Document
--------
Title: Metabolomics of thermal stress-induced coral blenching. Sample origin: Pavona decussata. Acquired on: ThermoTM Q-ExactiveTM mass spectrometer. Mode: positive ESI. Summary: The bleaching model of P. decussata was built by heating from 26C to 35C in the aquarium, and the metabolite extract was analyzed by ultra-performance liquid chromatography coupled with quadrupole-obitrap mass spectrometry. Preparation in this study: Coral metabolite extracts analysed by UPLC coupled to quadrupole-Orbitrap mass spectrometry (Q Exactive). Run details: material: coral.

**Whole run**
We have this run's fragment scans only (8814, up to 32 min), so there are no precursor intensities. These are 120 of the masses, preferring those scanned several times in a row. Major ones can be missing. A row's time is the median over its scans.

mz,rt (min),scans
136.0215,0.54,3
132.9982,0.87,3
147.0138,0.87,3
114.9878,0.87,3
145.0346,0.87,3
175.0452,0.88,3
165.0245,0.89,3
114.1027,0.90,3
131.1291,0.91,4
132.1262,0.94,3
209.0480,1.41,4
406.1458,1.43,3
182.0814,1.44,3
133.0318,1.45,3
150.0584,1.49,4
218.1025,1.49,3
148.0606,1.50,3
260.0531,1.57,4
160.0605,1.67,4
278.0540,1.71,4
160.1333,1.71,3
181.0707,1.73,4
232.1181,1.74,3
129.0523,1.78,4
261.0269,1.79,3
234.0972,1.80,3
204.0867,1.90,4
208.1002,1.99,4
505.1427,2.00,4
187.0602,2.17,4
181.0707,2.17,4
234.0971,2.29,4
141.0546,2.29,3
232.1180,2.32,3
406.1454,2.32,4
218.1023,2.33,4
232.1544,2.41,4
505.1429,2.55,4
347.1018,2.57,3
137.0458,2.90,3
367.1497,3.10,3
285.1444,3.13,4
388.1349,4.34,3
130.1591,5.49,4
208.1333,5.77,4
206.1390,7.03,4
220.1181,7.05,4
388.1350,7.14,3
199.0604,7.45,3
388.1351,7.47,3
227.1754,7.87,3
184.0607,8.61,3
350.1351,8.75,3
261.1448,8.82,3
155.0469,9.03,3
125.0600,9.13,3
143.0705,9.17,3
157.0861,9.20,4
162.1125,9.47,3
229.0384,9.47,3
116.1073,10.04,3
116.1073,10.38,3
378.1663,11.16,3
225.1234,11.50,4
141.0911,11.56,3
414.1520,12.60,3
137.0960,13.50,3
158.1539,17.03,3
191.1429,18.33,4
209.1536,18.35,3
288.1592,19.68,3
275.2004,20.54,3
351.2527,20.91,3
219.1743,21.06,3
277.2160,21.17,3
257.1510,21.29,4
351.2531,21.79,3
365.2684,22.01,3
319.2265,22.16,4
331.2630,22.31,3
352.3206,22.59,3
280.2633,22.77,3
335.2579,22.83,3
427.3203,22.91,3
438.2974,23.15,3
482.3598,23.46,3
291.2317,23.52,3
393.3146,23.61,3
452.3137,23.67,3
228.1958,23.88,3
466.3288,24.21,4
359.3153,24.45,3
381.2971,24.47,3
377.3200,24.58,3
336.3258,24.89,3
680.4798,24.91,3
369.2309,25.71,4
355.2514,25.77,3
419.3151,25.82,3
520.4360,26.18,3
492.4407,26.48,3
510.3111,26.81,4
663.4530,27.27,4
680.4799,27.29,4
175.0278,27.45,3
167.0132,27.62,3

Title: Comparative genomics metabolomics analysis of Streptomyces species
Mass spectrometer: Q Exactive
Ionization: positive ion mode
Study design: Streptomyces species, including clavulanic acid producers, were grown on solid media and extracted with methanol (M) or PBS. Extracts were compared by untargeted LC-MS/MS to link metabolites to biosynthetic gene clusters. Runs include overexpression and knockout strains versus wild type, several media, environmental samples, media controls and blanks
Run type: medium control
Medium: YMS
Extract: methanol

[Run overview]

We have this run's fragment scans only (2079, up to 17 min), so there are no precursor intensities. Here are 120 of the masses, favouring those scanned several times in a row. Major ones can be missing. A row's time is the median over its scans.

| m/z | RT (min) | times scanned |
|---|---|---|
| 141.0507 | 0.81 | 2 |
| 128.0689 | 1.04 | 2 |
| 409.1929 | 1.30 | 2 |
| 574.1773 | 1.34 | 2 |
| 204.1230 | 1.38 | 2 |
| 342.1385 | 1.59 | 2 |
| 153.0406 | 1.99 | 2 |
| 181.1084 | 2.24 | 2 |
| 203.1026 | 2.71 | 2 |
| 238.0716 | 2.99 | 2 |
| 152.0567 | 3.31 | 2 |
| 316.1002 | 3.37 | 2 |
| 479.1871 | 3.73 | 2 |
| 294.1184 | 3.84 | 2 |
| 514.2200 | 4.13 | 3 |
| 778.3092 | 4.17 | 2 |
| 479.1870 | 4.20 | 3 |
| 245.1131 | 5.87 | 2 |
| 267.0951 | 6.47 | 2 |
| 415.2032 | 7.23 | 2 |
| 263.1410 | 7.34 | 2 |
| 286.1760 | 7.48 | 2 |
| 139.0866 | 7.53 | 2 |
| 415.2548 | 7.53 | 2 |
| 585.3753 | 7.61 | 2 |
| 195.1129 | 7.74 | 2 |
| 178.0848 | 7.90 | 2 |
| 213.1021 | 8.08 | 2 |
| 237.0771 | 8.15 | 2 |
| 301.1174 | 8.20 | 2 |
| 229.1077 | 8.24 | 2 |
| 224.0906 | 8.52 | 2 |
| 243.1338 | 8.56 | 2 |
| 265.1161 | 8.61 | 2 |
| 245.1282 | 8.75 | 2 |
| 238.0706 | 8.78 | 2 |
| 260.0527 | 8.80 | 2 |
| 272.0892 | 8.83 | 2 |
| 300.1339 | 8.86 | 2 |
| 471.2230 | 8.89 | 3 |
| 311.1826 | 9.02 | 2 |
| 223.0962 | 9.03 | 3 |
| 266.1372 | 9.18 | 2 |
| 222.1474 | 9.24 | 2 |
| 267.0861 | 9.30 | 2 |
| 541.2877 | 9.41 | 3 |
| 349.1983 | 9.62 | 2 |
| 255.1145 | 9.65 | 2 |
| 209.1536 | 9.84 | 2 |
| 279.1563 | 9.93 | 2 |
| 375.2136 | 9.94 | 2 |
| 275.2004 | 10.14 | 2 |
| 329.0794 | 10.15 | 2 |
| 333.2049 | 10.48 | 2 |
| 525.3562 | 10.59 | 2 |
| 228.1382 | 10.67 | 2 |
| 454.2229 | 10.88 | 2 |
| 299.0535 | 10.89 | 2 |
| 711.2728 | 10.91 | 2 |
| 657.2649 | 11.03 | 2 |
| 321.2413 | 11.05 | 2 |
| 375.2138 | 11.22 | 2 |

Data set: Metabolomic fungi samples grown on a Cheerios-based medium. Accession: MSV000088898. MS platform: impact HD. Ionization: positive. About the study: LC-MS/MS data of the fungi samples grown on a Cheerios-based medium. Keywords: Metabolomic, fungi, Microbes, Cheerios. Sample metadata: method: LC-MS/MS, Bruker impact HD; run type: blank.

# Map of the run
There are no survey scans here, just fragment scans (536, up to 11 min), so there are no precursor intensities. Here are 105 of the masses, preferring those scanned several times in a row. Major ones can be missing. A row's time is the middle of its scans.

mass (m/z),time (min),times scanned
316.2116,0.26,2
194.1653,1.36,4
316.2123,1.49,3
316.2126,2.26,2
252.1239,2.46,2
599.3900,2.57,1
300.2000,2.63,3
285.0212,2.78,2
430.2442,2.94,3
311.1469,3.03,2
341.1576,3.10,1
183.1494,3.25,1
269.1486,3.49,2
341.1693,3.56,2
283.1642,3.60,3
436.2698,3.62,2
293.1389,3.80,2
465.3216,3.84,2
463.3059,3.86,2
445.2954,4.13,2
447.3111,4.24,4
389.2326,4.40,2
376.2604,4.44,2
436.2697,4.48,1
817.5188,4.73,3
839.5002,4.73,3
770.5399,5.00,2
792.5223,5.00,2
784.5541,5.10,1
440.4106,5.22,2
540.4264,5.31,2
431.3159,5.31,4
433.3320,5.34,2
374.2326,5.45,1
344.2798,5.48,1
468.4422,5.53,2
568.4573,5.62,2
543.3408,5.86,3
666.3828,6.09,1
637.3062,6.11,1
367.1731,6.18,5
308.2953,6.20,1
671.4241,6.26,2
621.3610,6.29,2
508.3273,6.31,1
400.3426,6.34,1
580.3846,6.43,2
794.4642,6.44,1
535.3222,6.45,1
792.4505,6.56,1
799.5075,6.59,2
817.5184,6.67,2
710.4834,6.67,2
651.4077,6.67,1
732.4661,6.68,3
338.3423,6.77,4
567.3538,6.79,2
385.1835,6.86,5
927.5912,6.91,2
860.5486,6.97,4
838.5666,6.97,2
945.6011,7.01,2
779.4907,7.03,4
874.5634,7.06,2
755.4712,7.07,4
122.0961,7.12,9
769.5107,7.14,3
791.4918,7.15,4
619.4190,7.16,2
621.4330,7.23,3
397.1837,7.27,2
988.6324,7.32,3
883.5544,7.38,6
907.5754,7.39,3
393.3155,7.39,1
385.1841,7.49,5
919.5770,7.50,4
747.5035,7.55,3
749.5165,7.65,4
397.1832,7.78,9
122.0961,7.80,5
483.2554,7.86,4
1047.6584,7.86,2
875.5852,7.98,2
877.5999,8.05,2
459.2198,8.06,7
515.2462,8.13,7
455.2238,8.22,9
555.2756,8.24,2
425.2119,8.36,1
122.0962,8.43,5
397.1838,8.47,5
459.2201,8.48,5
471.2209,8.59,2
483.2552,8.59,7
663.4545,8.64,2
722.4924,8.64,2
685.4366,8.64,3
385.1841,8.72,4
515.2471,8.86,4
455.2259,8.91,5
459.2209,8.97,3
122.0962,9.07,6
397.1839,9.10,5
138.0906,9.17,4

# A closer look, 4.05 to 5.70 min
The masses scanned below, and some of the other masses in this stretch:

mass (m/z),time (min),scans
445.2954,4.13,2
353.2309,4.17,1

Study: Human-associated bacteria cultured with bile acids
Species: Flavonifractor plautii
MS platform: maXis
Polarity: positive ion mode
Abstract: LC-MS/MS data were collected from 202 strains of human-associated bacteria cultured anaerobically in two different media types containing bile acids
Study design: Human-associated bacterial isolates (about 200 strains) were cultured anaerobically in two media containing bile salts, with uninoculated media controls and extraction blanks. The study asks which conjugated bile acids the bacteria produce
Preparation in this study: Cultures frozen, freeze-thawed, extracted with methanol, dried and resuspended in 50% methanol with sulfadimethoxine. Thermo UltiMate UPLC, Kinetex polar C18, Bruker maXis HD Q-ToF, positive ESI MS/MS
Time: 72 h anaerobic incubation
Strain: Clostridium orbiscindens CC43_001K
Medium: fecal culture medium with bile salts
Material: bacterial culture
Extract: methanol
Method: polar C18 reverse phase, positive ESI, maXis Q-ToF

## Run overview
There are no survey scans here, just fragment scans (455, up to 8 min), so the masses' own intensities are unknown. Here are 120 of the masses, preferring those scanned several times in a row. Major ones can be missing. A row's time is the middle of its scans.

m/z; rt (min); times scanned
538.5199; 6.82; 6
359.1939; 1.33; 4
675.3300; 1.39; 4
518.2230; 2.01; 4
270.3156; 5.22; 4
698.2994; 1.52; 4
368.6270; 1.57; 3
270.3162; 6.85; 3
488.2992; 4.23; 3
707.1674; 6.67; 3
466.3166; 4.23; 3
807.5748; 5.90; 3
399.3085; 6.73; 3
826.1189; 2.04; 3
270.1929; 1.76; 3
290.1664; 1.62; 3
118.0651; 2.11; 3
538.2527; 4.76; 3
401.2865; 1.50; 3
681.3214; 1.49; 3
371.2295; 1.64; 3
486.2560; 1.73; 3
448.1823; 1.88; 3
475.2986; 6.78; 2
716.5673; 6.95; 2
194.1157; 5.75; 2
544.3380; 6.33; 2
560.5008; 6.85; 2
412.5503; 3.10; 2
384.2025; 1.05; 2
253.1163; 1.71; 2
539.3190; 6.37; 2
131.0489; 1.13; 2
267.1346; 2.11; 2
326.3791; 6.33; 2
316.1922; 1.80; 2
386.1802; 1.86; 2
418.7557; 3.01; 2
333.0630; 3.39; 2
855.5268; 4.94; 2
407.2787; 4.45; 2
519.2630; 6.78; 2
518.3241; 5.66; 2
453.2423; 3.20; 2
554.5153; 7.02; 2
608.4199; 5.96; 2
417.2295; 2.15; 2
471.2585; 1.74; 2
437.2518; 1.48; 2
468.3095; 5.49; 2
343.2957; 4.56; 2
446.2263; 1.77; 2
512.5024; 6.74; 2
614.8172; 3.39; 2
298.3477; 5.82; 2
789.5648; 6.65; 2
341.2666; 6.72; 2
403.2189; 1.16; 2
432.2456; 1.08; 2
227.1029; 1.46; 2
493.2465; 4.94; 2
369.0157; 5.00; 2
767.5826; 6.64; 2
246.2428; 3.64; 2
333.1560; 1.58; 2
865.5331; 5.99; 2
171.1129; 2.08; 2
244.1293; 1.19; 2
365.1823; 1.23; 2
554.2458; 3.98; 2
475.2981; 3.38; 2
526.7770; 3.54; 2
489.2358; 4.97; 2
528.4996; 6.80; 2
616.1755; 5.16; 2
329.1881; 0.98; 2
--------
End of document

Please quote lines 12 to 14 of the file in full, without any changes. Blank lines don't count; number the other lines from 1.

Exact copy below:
114.1027,0.90,3
131.1291,0.91,4
132.1262,0.94,3